easyJet expects to significantly reduce its HY1 losses this financial year 2023, based on continued strong demand for tickets and package holidays. The low-cost airline benefitted from strong bookings in its first quarter (October-December), reducing the pre-tax headline loss to £-133 million from £-213 million last year, it reported in a trading update on January 25. Strong bookings make easyJet positive for HY1 2023.

Passenger revenues increased to £975 million in Q1 from £547 million last year, with ancillary revenues up to £406 million from £230 million or £20.06 per seat. easyJet Holidays reported almost four-fold revenues of £93 million from £28 million. Combined revenues ended at £1.474 billion, up from £805 million, or 36 percent higher per seat. Group headline EBITDAR was a positive £42 million versus £-42 million last year. The airline carried 17.5 million passengers in Q1, up from 11.9 in October-December 2021.

“We have seen strong and sustained demand for travel over the first quarter, carrying almost 50% more customers compared with last year”, CEO Johan Lundgren said in the trading update release. “Many returned to make bookings during the traditional turn of year sale where we filled five aircraft every minute in the peak hours, which culminated in three record-breaking weekends for sales revenue this month.”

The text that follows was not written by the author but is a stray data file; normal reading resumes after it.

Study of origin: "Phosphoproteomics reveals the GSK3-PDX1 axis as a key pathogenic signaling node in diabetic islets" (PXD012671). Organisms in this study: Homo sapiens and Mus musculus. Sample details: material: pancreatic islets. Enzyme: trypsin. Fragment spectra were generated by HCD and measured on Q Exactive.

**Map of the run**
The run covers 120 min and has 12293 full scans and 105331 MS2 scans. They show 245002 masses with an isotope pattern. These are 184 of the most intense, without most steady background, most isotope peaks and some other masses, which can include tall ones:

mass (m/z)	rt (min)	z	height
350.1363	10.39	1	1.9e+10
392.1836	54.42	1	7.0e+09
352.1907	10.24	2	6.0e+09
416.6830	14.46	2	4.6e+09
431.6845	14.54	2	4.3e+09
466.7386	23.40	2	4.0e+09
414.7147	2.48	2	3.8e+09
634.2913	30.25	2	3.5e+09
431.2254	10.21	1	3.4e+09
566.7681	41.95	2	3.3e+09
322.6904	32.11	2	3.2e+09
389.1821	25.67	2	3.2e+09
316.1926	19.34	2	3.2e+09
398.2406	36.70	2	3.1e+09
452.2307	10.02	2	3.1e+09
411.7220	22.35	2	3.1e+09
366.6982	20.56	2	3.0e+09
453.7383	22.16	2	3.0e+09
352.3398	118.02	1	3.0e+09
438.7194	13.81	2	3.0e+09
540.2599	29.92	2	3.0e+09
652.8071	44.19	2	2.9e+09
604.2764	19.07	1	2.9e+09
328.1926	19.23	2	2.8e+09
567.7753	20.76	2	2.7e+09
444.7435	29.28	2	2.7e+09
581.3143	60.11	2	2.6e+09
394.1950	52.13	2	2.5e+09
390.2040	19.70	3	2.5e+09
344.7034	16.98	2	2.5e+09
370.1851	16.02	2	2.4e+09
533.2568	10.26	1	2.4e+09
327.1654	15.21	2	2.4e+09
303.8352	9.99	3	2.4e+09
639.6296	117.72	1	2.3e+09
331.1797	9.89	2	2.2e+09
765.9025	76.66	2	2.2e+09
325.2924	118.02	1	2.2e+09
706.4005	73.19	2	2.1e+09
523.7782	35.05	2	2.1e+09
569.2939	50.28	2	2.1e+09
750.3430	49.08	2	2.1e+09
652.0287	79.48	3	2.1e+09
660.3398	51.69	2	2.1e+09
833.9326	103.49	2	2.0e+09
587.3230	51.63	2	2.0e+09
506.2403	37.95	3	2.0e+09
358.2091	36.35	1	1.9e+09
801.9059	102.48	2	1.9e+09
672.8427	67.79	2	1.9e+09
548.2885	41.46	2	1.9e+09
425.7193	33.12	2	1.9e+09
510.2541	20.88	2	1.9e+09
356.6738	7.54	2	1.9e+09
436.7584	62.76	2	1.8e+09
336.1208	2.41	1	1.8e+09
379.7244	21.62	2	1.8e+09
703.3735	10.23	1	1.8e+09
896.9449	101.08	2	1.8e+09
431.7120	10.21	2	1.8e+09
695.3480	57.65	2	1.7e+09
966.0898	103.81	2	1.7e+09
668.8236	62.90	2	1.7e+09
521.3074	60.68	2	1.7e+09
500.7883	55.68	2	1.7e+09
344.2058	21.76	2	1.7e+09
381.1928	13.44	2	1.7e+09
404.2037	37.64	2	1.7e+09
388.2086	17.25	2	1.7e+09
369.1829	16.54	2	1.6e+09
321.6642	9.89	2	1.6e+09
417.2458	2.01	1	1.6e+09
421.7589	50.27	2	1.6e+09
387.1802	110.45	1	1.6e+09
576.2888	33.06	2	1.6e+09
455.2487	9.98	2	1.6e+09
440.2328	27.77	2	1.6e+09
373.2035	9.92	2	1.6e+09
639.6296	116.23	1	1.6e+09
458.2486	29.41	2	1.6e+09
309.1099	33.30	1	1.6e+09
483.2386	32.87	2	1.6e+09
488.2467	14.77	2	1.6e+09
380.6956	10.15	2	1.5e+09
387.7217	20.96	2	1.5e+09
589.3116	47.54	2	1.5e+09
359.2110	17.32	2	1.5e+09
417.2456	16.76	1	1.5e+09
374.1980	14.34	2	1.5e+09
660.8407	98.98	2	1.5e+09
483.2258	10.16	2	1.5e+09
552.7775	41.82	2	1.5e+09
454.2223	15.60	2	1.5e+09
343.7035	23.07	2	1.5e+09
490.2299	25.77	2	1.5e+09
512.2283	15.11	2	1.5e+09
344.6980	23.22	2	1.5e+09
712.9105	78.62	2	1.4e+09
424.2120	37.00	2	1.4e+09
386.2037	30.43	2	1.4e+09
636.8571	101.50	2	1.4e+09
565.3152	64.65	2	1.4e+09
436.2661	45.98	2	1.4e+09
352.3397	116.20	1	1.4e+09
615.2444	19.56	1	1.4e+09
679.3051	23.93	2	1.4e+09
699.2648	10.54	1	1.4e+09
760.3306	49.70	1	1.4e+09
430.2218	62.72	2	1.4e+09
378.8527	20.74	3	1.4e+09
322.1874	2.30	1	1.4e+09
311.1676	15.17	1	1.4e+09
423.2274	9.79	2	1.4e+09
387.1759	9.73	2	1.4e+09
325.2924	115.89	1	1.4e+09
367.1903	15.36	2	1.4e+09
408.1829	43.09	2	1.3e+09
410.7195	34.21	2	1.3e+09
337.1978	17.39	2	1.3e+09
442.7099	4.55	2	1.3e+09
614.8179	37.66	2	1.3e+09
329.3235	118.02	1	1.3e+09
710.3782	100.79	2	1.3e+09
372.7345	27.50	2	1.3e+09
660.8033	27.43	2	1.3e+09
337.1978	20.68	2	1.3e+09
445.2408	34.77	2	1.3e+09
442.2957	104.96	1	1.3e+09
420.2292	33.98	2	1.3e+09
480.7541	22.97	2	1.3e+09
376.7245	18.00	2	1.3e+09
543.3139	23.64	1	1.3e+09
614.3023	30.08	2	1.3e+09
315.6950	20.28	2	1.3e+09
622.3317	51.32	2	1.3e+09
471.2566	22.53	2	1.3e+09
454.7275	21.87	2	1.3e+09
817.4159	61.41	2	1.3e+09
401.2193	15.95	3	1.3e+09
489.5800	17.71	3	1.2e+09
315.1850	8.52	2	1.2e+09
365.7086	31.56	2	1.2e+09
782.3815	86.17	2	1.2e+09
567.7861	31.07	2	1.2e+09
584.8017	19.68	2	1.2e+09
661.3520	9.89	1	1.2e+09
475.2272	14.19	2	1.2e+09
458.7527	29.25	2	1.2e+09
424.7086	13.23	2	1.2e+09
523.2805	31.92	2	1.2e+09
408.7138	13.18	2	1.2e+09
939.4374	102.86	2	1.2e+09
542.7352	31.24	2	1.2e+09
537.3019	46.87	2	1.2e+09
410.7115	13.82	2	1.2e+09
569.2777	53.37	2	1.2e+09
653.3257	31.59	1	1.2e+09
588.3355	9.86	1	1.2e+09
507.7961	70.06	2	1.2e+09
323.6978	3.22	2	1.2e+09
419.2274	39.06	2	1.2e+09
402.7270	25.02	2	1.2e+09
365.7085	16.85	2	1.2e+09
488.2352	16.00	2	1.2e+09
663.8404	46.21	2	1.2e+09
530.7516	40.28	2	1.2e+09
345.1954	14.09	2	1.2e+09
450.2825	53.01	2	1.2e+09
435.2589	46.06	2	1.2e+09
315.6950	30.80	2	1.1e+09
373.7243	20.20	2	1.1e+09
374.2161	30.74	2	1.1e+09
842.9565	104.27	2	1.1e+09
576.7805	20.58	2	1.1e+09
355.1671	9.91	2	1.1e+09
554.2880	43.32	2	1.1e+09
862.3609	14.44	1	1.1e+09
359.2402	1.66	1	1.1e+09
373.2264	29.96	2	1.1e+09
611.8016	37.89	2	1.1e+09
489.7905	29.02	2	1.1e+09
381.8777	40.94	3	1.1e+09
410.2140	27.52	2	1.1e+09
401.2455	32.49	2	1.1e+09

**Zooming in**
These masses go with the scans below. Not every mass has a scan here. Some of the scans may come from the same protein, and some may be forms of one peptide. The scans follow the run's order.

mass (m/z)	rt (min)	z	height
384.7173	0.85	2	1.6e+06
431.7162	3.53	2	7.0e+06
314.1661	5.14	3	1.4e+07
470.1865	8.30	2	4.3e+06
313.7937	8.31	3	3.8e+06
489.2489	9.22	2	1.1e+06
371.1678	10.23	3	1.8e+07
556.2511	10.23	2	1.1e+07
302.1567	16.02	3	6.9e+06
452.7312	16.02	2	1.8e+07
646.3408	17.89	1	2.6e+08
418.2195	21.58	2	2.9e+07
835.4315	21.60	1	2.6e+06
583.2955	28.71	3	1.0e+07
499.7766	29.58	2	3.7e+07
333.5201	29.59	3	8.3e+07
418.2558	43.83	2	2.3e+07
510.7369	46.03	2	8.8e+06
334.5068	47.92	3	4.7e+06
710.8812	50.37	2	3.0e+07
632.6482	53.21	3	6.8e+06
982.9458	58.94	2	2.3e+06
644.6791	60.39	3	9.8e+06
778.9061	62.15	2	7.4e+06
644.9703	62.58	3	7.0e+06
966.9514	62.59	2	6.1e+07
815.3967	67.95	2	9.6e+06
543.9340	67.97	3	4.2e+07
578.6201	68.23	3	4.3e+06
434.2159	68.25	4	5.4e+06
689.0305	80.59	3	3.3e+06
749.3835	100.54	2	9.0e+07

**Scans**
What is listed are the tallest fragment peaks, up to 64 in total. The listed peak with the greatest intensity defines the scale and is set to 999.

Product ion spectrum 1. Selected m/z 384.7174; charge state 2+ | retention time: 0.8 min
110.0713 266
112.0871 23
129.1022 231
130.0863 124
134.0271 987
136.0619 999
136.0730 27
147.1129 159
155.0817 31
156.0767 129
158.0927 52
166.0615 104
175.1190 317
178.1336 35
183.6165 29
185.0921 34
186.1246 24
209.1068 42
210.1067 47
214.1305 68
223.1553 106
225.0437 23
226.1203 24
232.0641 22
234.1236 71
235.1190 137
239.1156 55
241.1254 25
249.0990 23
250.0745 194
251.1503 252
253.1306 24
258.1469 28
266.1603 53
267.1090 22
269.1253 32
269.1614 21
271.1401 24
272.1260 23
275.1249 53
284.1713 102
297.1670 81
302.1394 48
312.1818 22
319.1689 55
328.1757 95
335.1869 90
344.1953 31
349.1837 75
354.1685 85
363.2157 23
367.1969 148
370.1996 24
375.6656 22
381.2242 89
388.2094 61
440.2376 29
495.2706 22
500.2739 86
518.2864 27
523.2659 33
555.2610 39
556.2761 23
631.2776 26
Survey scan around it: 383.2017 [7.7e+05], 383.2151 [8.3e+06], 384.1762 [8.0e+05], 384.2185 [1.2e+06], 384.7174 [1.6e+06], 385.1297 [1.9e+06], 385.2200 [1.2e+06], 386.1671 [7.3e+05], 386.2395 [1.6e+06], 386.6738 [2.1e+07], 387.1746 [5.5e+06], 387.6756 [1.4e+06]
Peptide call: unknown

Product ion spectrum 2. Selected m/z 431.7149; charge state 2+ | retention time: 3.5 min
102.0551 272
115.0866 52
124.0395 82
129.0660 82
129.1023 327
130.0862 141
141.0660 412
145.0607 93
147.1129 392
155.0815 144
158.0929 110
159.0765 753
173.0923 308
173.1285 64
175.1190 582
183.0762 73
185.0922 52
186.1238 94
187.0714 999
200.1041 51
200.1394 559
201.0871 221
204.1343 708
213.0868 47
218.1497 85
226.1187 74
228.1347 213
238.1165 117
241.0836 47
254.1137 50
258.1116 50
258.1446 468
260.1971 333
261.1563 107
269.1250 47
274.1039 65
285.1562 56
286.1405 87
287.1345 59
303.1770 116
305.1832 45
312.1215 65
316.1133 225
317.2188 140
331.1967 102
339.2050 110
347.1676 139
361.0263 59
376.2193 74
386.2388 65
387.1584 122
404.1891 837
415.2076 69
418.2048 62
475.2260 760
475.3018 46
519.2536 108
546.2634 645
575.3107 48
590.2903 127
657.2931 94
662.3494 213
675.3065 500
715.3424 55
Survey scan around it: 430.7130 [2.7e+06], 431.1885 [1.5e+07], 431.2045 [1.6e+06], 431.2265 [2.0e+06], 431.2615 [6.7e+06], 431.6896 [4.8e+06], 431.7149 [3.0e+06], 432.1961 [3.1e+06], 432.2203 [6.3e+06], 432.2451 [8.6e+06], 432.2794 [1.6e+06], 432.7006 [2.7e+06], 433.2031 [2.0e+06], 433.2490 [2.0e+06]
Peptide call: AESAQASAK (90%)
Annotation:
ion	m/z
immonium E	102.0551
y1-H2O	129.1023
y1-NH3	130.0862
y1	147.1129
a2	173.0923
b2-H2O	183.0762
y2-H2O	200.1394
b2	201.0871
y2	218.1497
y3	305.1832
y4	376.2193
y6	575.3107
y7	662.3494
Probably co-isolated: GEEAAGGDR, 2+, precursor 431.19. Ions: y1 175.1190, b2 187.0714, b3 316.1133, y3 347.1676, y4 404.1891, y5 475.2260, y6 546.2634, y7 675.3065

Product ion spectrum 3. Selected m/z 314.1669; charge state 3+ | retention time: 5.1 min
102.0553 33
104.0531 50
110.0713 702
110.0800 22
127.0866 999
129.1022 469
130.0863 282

Lundgren added: “This strong booking performance, aided by the airline’s step-changed revenue capability, has driven an £80m year-on-year boost in the first quarter with continued momentum as customers prioritize spending on holidays for the year ahead. easyJet holidays, the fastest growing holidays company in the UK, is upgrading its ambitious growth plans for the year given the strong demand.

easyJet expects to significantly reduce its HY1 headline loss compared to that of financial year 2022, when it reported a Group headline loss before tax of £-545 million and a post-tax result of £-431 million. Capacity will grow by 25 percent year-on-year to 38 million seats in HY1, with a further increase to 56 million seats in HY2. Total capacity should have recovered to 2019 levels between July and September.

  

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Active as a journalist since 1987, with a background in newspapers, magazines, and a regional news station, Richard has been covering commercial aviation on a freelance basis since late 2016.
In 2022, he has gone full-time freelance. Richard has been contributing to AirInsight since December 2018. He is also writing for Airliner World and Aviation News. From January 2023, he will add a part-time role with Dutch website and magazine Luchtvaartnieuws. Twitter: @rschuur_aero.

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